Jump to content
  • Join Our Community!

    Do you have questions about celiac disease or the gluten-free diet?

Guest Kathy Ann

Recovery From Neurological Problems

Rate this topic

Recommended Posts

Guest Kathy Ann

Has anyone on this board with celiac-caused neurological problems, honestly recovered? How long did it take for you to get well enough to notice after going gluten free?

Share this post


Link to post
Share on other sites

I have a pair of DQ1 genes. I've been gluten-free/CF for about 1 1/2 yrs. In addition to some gastro symptoms, I had peripheral neuropathy(PN) symptoms(numb toes/foot) before going gluten-free/CF. The gastro symptoms (bloating, gas, constipation) responded positively within a few days. The PN after about a year seemed to be be better, certainly no worse. I also had Restless Leg Syndrome which has also improved. I'm 61 which may have slowed the responses somwhat. My conclusion at this point is that the neurological problems take much longer than the gastro-intestinal problems to respond. I believe this is consistent with some other reports I've read.

Share this post


Link to post
Share on other sites
Guest Kathy Ann

Thanks for your reply! I am nearly 60 as well and have only been diagnosed for 7 months. I have a serious dairy allergy too, which probably has done damage as well. I also have tingling and numb toes and feet at times. But my worst symptoms are panic-like ones, along with dizziness, a feeling of hyperactivity and muddled thinking. I agree with you that it must take a lot longer for the brain to heal. I'm reading a lot of posts on here from people who notice the gastrointestinal improvements right away. But I guess the neurological ones take more patience. I'm hoping there will be others responding like you who have also had remarkable brain and nervous system recoveries we can gain confidence from.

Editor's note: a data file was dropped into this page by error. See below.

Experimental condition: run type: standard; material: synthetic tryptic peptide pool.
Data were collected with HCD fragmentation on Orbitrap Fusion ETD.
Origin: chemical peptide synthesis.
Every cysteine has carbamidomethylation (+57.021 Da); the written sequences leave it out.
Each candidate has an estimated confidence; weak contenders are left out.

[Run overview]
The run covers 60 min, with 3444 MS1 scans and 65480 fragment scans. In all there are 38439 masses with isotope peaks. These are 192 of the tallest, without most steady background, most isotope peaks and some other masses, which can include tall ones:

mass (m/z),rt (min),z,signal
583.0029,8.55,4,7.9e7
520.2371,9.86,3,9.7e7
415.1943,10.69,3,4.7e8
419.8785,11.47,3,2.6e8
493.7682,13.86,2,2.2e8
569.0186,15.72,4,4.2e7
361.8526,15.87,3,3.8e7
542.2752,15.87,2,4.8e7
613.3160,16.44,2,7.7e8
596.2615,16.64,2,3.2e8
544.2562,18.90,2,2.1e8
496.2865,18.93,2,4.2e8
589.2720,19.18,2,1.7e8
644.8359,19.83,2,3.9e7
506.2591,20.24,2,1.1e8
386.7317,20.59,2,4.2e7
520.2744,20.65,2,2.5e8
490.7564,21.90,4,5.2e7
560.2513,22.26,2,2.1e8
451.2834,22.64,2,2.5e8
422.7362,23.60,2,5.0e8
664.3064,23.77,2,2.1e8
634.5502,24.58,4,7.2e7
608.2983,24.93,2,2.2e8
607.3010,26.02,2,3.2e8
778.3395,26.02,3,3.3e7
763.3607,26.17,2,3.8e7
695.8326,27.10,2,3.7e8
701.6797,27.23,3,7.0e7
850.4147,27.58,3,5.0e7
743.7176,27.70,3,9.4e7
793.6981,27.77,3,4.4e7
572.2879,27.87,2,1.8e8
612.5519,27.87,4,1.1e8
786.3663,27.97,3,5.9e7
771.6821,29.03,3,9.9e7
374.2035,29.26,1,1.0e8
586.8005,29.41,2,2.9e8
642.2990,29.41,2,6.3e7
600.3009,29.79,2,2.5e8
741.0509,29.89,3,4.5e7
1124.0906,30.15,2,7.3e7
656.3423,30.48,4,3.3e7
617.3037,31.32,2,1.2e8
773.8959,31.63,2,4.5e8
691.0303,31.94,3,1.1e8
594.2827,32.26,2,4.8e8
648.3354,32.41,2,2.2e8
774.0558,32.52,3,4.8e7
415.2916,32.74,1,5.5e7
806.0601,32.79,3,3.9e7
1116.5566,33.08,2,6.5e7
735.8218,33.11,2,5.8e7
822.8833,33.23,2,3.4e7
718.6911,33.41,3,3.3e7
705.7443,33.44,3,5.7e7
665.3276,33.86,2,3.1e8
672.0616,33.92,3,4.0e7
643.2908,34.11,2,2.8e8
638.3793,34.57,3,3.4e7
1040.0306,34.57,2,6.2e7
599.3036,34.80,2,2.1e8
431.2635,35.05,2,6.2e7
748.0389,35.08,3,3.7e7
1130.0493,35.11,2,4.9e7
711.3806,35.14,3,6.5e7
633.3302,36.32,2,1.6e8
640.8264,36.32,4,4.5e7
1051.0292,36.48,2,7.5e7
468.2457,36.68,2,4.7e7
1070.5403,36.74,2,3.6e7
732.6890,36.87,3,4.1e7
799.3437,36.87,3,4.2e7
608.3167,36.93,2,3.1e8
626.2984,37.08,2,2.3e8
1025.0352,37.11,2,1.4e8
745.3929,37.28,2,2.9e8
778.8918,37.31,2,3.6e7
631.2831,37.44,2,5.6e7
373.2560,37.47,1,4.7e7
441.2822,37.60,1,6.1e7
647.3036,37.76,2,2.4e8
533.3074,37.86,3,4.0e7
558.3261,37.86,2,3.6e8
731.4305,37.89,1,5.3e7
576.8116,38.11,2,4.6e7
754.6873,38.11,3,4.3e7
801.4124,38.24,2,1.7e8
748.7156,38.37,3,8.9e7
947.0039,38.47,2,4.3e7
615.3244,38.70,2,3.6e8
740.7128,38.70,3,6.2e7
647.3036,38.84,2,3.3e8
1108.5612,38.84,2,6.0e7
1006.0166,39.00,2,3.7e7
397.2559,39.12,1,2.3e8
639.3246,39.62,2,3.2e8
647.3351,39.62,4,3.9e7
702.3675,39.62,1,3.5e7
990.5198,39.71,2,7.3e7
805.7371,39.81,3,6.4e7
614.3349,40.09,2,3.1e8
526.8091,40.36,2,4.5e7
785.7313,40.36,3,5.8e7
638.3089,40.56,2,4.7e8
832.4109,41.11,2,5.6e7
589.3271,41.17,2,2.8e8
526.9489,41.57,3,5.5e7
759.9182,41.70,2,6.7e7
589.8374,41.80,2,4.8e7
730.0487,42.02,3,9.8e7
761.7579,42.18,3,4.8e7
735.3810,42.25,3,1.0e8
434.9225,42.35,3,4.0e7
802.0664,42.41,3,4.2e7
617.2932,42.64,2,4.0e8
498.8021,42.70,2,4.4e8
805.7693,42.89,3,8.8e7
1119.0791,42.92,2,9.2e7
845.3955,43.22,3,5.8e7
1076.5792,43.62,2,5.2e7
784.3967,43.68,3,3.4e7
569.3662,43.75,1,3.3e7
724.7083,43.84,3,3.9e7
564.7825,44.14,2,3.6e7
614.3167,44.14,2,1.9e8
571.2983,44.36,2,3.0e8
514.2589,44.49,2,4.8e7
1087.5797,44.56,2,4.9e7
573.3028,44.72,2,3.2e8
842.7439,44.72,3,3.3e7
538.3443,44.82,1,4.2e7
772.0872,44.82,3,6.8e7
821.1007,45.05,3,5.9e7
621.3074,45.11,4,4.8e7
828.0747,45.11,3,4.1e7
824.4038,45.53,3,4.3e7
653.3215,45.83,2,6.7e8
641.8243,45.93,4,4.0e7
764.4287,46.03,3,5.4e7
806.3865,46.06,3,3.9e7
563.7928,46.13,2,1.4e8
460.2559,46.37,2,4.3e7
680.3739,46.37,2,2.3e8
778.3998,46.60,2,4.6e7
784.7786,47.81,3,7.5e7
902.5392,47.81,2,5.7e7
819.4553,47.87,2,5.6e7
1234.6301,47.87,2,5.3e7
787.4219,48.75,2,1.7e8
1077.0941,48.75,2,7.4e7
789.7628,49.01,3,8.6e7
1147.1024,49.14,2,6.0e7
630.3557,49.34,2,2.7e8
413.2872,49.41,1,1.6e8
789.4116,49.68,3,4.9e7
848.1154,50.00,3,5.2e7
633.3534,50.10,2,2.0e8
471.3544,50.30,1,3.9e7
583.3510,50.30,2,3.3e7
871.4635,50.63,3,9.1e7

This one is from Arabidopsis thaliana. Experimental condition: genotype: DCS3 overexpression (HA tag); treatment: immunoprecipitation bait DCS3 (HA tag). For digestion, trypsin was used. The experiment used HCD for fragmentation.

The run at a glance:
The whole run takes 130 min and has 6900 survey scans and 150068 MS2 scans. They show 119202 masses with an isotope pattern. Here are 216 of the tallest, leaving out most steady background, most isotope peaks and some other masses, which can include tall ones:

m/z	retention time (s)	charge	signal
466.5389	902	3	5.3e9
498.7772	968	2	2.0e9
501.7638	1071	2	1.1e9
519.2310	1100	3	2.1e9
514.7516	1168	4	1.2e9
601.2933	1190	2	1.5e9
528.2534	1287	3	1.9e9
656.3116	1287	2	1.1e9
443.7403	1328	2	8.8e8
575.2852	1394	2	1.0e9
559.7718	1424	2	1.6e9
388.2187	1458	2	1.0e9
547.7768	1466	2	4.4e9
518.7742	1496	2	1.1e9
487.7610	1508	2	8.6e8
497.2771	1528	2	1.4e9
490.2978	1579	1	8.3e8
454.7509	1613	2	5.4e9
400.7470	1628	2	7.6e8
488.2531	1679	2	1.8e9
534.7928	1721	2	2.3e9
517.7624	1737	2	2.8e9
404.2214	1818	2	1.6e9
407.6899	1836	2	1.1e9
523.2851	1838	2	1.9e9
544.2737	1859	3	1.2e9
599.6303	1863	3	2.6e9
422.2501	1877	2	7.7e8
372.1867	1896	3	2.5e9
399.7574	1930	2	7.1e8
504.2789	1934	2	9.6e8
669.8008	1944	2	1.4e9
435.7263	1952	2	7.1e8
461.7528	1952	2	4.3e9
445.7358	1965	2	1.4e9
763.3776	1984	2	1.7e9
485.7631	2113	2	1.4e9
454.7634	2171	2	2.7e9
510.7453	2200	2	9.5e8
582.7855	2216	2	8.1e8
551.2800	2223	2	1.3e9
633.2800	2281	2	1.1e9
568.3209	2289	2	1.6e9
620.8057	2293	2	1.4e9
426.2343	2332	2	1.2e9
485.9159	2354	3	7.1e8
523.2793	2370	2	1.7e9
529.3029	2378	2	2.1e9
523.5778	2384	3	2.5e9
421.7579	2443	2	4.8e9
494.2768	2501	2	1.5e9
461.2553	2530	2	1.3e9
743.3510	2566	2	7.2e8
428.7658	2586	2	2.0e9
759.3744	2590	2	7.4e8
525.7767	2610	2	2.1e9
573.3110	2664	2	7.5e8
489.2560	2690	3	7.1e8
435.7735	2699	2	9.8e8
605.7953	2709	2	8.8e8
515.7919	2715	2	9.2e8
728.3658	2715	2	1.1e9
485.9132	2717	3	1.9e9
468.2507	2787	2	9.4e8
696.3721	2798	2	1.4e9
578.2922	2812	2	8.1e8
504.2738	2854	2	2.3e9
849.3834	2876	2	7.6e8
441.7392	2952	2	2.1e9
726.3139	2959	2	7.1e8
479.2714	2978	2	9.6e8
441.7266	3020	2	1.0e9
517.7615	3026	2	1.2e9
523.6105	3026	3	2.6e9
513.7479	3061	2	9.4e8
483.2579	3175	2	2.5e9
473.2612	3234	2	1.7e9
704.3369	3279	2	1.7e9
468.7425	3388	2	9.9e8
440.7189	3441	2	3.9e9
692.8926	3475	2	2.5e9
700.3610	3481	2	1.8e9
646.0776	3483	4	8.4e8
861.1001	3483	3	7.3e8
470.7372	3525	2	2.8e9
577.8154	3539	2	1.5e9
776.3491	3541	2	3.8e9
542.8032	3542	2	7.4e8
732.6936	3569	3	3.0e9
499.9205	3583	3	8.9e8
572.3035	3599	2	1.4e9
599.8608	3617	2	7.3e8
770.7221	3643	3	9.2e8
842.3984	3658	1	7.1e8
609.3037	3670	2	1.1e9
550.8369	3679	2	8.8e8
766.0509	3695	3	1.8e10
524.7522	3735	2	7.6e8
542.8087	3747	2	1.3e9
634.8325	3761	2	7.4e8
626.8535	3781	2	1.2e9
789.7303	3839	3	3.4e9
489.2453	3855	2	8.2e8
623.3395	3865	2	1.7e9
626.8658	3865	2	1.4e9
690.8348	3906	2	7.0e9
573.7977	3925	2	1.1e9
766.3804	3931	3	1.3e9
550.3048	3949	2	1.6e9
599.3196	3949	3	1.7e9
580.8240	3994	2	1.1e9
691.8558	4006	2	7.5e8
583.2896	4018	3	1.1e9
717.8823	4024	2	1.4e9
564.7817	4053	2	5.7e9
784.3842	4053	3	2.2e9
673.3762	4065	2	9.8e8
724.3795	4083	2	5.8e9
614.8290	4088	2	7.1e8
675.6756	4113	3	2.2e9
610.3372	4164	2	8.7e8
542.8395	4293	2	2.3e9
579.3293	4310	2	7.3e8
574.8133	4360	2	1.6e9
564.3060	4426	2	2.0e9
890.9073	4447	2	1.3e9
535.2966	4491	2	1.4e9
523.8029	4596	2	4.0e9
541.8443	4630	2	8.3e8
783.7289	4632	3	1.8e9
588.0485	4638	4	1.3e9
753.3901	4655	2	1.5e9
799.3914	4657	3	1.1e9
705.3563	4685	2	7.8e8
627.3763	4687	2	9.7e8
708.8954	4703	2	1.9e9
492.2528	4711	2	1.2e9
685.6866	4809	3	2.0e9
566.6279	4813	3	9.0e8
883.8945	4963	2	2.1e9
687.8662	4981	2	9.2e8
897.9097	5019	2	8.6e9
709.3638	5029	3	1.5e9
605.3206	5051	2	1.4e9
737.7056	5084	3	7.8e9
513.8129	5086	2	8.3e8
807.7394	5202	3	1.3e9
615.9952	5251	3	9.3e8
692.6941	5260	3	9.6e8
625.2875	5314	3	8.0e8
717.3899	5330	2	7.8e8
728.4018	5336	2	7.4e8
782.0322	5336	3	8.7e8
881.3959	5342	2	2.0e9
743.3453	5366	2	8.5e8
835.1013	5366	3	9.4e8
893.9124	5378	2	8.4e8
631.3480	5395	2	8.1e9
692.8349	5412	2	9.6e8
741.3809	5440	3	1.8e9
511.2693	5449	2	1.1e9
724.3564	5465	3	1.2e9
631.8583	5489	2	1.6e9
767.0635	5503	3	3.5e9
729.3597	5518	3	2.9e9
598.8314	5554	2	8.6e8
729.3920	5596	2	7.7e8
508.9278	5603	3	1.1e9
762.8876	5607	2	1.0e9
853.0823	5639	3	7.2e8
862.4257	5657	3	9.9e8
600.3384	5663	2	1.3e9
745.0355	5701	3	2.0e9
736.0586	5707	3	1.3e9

Share this post


Link to post
Share on other sites

I am sorry to hear about your neurological problems, I know they are frustrating, and can be scarry. I am also interested in people's experience with neurological problems. I have zinging in my peripery (neruopathy) which seems to improve right after a dose of vitamin B12. I also think I have mild memory loss and confusion. Have you seen the recent study done at Mayo clinic? This is a study with a limited number of people. I want to explore whether folate and vitamin E are also deficient. Of course, I am taking oral supplements, but I do not know whether I am absorbing them. The vitamin B12 that I have is intranasal. The symptoms of peripheral neuropathy do decrease after a dose, so I belive that I have clinical symptoms of B12 deficiency. Any thoughts?

-Taylor

Cognitive impairment and celiac disease

• Hu WT,

• Murray JA,

• Greenaway MC,

• Parisi JE,

• Josephs KA.

Author Affiliations: Departments of Neurology, Internal Medicine, Psychology, and Laboratory Medicine and Pathology, Mayo Clinic College of Medicine, Rochester, Minn.